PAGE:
FuturePlace Interview Spotlight, Tim O’Connor.
We recently sat down with Tim O’Connor, Head of Office Leasing for JLL Australia, to delve into the evolving landscape of Office Leasing. We talked about amplified trends, collaboration between tenants and landlords, ESG, Health & Wellness, and Flexibility. It was an insightful chat as you can see below.
FuturePlace: Hi Tim, can you tell us about your role at JLL?
Tim: I head up our office leasing business in Australia, working with our teams based in the six major cities. We have around 70 professionals who work with and support our landlord and investor clients with leasing and re-leasing office space and also work on new developments and new product that they’re looking to bring to market.
FP: Considering the past few years we’ve had, what are some of the challenges and opportunities office leasing executives are facing?
Tim: That depends on which of those years you’re talking about. 2020 was tough for everyone and most of the focus went on trying to figure out what the way forward would look like. But over the last two years, we’ve seen much greater levels of activity. I think the biggest challenge continues to be around understanding the dynamics of occupiers and what they’re looking for and the flipside of this, advising our investor clients on how to satisfy those requirements.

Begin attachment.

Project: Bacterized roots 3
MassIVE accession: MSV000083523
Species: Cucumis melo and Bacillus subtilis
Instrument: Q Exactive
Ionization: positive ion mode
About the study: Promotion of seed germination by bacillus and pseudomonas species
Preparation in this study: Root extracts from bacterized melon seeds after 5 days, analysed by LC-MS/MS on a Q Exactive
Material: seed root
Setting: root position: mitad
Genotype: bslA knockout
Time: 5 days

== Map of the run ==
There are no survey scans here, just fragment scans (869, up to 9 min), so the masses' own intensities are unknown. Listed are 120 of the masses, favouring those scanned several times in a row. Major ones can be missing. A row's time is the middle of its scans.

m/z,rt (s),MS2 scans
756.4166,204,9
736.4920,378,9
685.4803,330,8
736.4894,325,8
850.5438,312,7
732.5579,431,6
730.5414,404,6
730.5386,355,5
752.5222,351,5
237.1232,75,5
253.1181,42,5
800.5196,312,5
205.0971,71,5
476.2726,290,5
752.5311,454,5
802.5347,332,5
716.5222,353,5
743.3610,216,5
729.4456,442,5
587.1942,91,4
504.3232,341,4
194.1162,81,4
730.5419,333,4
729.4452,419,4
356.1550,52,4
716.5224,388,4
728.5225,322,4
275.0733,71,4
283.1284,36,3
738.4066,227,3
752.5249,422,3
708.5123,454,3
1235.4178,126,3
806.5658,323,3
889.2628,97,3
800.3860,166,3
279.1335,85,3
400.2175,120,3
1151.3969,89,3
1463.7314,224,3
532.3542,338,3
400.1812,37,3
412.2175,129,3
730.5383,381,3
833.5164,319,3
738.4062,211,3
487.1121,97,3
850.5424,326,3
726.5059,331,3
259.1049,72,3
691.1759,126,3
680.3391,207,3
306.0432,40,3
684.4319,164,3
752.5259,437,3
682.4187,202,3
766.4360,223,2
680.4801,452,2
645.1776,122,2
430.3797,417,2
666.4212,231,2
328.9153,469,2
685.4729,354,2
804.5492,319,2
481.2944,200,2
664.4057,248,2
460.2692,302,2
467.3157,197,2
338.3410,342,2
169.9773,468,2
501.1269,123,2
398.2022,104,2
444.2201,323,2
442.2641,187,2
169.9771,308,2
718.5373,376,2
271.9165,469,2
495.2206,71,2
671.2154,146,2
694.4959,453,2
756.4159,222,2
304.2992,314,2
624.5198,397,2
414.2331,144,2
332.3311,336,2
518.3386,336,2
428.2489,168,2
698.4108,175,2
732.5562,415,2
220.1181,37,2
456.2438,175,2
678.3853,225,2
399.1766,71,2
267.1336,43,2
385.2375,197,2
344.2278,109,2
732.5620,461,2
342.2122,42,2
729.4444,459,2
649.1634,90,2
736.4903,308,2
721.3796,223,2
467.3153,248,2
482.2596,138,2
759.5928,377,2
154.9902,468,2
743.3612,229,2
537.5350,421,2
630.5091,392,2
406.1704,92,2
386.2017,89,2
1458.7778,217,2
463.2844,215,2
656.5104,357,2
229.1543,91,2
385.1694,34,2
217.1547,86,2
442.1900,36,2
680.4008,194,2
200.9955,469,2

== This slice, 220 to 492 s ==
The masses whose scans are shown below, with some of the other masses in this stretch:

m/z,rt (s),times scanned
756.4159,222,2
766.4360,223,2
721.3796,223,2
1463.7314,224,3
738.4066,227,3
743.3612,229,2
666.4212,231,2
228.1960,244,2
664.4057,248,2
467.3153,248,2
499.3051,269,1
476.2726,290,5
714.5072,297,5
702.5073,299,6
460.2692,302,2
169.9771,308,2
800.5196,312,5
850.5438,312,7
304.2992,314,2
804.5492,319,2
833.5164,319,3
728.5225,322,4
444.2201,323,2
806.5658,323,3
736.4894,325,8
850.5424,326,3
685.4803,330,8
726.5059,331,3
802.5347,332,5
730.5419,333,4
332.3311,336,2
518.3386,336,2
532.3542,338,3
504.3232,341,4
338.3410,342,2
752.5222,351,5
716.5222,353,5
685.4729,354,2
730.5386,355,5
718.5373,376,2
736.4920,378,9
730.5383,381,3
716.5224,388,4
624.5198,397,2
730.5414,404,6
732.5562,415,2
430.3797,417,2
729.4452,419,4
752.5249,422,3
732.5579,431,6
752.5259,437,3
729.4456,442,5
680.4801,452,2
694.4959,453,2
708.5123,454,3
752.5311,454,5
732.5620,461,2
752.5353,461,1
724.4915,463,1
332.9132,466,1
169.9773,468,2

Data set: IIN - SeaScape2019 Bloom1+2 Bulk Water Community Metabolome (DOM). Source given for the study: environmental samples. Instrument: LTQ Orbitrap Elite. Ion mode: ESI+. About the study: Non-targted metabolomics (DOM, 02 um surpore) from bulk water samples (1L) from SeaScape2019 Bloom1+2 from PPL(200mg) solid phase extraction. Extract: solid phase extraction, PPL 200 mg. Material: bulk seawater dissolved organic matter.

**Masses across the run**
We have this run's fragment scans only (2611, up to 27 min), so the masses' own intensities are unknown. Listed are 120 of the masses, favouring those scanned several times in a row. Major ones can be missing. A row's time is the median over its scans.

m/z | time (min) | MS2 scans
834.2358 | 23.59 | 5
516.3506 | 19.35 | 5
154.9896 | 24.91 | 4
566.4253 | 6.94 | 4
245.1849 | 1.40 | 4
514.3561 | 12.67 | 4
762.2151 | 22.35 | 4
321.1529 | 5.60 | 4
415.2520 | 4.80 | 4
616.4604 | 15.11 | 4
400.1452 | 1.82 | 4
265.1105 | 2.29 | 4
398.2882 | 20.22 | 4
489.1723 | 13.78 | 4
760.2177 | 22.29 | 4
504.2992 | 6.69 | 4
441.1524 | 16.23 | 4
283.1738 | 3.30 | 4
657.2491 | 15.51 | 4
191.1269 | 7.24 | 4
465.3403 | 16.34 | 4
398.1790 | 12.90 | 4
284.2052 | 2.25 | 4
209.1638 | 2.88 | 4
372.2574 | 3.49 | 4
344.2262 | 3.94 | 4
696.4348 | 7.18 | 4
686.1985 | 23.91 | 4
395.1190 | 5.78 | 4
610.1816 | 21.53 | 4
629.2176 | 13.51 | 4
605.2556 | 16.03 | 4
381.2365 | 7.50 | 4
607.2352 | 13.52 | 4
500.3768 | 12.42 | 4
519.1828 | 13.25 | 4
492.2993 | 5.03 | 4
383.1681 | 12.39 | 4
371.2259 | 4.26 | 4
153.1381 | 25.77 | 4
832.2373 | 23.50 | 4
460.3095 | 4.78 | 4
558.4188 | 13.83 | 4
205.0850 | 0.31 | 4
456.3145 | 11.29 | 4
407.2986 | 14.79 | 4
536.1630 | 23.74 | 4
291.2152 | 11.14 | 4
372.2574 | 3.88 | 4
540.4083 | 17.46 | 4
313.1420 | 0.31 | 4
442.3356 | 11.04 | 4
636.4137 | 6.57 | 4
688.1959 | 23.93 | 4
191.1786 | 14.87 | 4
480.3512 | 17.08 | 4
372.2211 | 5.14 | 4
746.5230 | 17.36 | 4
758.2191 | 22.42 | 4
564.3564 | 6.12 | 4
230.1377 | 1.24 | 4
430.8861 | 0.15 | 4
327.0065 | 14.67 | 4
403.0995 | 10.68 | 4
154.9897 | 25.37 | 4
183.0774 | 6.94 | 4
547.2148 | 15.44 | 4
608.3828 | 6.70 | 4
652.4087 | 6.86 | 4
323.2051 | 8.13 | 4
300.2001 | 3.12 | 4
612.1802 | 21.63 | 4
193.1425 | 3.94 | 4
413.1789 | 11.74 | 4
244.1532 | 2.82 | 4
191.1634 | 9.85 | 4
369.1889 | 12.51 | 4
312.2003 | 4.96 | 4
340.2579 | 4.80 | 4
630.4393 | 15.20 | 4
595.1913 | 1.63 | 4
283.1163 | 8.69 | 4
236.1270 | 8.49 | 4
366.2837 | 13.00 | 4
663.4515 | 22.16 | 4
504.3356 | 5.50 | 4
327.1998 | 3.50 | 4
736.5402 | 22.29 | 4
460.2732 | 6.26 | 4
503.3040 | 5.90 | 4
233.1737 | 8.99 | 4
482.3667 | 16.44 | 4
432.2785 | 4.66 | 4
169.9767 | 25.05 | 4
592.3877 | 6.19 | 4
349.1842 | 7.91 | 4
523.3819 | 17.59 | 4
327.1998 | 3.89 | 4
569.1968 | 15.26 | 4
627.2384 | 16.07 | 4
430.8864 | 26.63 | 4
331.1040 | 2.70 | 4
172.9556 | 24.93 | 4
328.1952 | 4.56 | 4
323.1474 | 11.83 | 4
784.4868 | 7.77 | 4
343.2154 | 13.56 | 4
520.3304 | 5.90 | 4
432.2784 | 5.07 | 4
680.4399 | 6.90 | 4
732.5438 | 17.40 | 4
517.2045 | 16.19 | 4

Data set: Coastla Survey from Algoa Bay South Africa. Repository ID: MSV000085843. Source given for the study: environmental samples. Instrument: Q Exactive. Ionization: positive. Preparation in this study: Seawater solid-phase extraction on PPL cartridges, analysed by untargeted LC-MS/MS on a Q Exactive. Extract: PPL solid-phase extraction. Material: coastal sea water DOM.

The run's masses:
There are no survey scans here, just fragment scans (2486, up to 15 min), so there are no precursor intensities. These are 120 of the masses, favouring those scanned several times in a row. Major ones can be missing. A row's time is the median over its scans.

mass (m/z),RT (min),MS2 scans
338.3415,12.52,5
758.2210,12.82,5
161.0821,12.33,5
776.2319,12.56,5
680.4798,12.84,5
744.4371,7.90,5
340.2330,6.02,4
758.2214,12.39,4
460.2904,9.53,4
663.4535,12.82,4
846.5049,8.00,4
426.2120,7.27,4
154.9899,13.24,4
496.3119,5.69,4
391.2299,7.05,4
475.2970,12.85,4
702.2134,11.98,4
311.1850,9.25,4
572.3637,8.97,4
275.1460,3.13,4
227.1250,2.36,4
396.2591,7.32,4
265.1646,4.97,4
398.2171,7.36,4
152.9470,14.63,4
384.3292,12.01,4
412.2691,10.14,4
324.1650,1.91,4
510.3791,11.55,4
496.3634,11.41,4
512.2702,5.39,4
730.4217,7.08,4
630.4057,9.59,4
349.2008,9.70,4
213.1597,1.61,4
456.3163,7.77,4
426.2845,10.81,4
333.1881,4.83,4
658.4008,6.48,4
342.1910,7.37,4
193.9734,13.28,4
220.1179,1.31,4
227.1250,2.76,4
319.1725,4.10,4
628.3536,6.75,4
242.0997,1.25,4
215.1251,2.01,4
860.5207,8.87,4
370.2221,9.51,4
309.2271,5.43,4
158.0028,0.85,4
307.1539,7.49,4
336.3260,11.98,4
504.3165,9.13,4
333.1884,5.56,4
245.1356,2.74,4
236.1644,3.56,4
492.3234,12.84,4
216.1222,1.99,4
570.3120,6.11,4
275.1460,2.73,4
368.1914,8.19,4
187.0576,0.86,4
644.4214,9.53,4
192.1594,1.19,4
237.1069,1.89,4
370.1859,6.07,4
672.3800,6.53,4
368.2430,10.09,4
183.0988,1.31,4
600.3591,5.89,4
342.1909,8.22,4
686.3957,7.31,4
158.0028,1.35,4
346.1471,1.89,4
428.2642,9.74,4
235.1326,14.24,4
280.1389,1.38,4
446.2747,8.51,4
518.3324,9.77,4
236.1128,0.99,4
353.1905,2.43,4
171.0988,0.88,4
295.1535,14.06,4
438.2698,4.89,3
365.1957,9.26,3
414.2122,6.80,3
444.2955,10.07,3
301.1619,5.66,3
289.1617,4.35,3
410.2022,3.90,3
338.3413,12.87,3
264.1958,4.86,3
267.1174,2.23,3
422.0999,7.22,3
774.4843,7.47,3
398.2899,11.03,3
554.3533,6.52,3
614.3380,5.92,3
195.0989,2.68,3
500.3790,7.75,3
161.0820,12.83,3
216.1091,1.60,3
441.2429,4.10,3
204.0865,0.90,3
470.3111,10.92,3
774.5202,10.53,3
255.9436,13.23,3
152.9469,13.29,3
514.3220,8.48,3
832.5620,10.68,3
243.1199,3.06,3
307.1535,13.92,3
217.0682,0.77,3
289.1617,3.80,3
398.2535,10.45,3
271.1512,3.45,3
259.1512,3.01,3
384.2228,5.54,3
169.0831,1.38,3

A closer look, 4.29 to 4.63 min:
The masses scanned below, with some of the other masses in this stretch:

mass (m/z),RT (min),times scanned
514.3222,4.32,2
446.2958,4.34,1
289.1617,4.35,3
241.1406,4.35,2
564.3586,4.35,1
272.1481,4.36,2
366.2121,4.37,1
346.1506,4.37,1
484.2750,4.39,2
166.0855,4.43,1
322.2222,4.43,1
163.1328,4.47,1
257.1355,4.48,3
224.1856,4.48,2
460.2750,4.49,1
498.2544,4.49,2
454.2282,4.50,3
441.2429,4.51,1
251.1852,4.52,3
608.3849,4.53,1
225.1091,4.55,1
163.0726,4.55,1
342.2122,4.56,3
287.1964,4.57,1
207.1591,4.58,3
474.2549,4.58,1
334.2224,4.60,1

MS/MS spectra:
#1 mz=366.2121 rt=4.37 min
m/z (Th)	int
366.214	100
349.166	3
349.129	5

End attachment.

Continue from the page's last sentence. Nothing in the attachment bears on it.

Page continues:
A common challenge in the last two years was that there were so many unknowns. As time marches on, the way organisations want to work has become clearer. Another challenge has been understanding exactly what people and organisations are looking to achieve through their workplace and then as a follow on, how best to support that, particularly in existing client owned assets around adapting some of those buildings to meet the changing requirements.
FP: How has the relationship between commercial tenants and asset owners changed in the last 12 months?
Tim: We are seeing a lot more collaboration going on at the moment driven by changing needs, some but not all as a direct response to COVID. Many occupiers are looking for greater flexibility, be it through their lease structure, or flexibility that can be afforded by a flex operator or operated by the landlord or a third party within that building. New conversations are emerging between tenant and landlord as to how that flexibility can be achieved.
Take for example; landlords are now considering if they should introduce and operate their own flex-run solution for occupiers to take advantage of. Sustainability and the push to Net Zero have been amplified over the last couple of years and these challenges have also increased conversations and collaboration between both parties.